Leaf-like choke

What we were more excited to see the leaf-like choker sparking on the beautiful clavicle of the actress. 


Sveva Alviti in Pastel-blue Alberta Ferretti empire gown attending the Opening Ceremony and 'Birdman' premiere during the 71st Venice Film Festival

( Photo Source: taniavolobueva /


Leaf-like Embellished 18K White Gold Ruby Jewellery Set - Artman Jewellery Limited, Hong Kong

Emerald and Diamond Classic Choker

Cartier (1955) 18K Gold, Platinum, Navette Cut Turquoise and Diamond Necklace - Palais Royal Paris Jewellery Company Limited, Hong Kong

Simple Diamond Choker

Somebody says a simple and short necklace is hardly noticable. Somebody says the diamond embellished simple chokers are just perfect matches bringing brillance to the skin for the trend of neutral nouveau. What do you think?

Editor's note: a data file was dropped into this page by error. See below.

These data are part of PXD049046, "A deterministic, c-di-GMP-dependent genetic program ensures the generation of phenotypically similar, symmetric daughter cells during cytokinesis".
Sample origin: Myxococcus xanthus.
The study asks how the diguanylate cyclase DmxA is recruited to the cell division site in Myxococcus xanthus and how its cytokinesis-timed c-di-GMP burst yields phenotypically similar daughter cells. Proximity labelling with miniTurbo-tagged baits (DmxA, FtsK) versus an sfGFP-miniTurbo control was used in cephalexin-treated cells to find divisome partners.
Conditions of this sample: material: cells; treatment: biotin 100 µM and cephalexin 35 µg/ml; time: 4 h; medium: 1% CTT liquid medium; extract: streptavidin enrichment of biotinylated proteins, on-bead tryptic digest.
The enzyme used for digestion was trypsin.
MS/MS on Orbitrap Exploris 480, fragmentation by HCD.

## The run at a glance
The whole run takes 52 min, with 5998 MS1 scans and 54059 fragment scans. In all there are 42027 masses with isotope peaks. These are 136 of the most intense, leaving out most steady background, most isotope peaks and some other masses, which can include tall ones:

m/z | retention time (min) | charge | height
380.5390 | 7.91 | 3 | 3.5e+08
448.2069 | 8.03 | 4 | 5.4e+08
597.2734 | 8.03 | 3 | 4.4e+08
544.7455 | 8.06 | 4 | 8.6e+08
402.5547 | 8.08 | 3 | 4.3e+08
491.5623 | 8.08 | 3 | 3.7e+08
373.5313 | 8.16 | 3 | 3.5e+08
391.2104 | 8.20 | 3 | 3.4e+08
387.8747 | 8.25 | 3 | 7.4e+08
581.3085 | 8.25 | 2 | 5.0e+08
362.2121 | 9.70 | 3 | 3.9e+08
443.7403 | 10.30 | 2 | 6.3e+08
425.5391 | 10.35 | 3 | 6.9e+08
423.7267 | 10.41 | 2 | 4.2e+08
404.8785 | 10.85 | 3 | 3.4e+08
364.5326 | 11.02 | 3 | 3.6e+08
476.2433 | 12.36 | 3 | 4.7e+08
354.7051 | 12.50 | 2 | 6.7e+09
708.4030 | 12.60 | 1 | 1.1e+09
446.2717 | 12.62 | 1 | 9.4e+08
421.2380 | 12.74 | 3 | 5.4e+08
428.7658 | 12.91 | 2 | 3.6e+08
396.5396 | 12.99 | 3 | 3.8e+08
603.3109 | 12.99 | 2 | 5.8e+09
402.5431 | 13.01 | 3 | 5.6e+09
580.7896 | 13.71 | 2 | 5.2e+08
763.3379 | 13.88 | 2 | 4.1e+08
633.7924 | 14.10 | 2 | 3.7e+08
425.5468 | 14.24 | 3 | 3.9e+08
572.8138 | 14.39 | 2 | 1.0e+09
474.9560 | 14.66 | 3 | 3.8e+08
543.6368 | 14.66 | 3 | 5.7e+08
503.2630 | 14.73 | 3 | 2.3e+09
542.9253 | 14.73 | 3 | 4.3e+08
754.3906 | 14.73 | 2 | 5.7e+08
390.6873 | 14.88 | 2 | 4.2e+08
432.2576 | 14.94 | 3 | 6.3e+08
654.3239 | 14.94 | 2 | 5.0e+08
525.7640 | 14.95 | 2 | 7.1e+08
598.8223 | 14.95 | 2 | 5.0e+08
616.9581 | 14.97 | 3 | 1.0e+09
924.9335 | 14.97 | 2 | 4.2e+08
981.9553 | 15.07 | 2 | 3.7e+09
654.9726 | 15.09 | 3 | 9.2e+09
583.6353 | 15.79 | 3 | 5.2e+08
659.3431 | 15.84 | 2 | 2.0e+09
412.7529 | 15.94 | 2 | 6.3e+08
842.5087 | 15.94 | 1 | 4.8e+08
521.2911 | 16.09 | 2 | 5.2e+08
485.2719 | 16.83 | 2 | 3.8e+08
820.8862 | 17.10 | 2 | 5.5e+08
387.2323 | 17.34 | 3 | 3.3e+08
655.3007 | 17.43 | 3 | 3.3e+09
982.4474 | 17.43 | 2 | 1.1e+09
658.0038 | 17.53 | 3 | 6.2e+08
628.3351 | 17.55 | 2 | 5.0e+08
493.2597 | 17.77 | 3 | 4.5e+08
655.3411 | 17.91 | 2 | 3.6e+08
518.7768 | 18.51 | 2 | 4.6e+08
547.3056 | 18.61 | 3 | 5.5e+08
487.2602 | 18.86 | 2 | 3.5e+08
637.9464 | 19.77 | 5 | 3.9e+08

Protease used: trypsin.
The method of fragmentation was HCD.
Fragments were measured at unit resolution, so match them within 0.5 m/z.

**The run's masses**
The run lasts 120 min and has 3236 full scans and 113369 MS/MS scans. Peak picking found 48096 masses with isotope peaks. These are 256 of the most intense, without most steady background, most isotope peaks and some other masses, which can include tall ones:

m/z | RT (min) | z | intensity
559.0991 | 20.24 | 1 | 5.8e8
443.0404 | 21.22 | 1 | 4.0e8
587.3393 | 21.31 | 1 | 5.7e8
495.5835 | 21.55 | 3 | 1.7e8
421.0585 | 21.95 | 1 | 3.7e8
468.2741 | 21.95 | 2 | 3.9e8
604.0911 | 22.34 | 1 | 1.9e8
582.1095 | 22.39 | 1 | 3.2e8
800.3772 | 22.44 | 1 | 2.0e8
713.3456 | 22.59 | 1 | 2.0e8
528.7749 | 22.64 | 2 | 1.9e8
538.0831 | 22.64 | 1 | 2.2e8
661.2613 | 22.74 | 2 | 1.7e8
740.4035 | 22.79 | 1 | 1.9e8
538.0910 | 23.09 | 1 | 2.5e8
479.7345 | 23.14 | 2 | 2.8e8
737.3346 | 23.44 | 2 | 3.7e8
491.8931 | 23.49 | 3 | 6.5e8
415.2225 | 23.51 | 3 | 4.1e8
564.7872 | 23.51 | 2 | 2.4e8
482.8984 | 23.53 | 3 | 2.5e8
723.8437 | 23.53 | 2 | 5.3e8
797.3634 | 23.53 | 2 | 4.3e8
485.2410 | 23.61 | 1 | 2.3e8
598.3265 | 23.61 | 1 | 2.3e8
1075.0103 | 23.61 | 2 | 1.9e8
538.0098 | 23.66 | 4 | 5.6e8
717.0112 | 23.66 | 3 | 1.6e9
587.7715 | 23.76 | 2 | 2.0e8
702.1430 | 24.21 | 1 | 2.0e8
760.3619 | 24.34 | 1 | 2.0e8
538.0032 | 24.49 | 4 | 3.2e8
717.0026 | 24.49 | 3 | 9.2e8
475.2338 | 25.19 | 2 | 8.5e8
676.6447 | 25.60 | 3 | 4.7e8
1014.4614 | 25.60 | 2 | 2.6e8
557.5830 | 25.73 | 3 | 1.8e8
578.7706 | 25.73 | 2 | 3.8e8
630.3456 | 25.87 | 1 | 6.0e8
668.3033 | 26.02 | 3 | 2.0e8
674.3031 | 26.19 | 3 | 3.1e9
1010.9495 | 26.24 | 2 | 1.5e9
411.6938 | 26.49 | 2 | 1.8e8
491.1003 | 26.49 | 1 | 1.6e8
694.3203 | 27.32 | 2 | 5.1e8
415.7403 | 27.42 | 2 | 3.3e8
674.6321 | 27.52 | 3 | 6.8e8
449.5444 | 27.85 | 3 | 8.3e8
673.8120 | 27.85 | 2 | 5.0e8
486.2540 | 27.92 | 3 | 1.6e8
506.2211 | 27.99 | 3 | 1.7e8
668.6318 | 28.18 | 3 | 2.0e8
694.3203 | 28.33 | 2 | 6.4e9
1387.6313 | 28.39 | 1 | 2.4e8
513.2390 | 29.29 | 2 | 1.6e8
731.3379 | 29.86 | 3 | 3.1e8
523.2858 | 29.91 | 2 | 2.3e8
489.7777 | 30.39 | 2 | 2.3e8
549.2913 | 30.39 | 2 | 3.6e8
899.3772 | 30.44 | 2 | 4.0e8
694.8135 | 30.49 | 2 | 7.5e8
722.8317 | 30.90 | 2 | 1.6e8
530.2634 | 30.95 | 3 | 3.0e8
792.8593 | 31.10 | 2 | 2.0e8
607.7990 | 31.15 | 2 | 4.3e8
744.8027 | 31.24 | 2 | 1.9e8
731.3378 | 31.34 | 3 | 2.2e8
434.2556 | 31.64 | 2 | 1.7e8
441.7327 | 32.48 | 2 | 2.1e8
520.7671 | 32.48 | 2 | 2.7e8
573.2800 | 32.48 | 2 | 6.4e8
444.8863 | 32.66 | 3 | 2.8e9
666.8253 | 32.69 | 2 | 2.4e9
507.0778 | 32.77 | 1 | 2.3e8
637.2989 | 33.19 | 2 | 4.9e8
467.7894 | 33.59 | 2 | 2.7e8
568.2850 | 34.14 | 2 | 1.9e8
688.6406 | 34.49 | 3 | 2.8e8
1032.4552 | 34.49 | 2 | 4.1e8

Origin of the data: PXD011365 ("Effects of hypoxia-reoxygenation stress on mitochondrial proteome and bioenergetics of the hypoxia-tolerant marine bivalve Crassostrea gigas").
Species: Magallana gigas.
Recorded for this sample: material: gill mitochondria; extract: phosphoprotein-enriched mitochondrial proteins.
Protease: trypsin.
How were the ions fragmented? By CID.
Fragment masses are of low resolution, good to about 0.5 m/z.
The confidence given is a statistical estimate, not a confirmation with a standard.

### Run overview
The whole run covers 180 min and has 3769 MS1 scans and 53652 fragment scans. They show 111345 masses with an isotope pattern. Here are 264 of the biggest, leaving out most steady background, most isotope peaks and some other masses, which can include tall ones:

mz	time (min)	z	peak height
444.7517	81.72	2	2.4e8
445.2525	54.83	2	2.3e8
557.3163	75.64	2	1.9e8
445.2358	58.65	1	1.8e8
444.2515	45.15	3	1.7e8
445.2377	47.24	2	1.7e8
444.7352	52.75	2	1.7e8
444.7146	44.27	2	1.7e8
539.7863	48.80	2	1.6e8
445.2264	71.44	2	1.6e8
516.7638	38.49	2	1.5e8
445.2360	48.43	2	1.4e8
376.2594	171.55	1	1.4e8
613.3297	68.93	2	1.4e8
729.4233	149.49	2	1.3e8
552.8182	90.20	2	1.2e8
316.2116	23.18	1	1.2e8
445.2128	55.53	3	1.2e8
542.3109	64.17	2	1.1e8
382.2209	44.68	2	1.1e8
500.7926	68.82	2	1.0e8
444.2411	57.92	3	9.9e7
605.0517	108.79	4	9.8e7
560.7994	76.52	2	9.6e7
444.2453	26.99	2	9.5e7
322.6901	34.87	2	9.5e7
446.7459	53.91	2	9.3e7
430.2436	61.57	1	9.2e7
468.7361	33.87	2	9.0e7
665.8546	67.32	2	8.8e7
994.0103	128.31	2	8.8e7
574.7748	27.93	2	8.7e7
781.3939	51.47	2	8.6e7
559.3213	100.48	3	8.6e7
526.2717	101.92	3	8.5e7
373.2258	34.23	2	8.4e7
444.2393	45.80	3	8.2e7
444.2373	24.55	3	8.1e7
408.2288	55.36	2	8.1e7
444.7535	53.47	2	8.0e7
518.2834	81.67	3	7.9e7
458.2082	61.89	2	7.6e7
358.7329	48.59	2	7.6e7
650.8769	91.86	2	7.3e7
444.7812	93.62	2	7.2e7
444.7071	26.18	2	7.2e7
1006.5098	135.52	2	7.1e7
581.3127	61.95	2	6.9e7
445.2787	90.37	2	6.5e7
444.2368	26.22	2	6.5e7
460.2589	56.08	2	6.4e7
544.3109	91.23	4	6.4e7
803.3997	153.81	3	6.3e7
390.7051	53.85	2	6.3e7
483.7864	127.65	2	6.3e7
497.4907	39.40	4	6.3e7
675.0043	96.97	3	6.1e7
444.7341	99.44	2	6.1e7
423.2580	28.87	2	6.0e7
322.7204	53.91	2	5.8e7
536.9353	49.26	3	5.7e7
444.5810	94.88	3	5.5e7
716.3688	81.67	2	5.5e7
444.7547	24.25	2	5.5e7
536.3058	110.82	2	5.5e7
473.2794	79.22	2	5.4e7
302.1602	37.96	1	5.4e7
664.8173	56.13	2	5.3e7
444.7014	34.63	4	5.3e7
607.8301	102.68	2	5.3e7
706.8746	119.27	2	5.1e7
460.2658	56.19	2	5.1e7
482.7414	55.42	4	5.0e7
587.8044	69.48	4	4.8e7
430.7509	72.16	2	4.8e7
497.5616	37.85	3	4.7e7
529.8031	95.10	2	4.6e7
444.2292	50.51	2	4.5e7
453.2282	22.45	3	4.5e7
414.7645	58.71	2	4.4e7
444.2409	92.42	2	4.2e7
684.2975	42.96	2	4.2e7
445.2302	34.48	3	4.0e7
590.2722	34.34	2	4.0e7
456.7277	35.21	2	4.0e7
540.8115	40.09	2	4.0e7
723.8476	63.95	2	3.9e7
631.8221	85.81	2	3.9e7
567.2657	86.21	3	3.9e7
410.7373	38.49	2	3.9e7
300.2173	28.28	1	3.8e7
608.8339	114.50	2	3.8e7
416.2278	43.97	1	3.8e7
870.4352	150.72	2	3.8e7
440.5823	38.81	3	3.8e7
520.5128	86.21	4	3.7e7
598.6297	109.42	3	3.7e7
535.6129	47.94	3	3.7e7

Amy Ryan attended the 'Birdman' Premiere during the 71st Venice Film Festival

( Photo Source: taniavolobueva /


Emerald and Diamond Classic Choker

Fancy Yellow Starburst Diamond Necklace- Louis Glick & Company,USA

Emerald and Diamond Classic Choker

Pave Chained Necklace in Sterling Silver with Single Cut Diamonds - Silver Mountain, India


Emerald and Diamond Classic Choker

Diamond Necklace- Double Arts Jewellery Manufacturer Limited, Hong Kong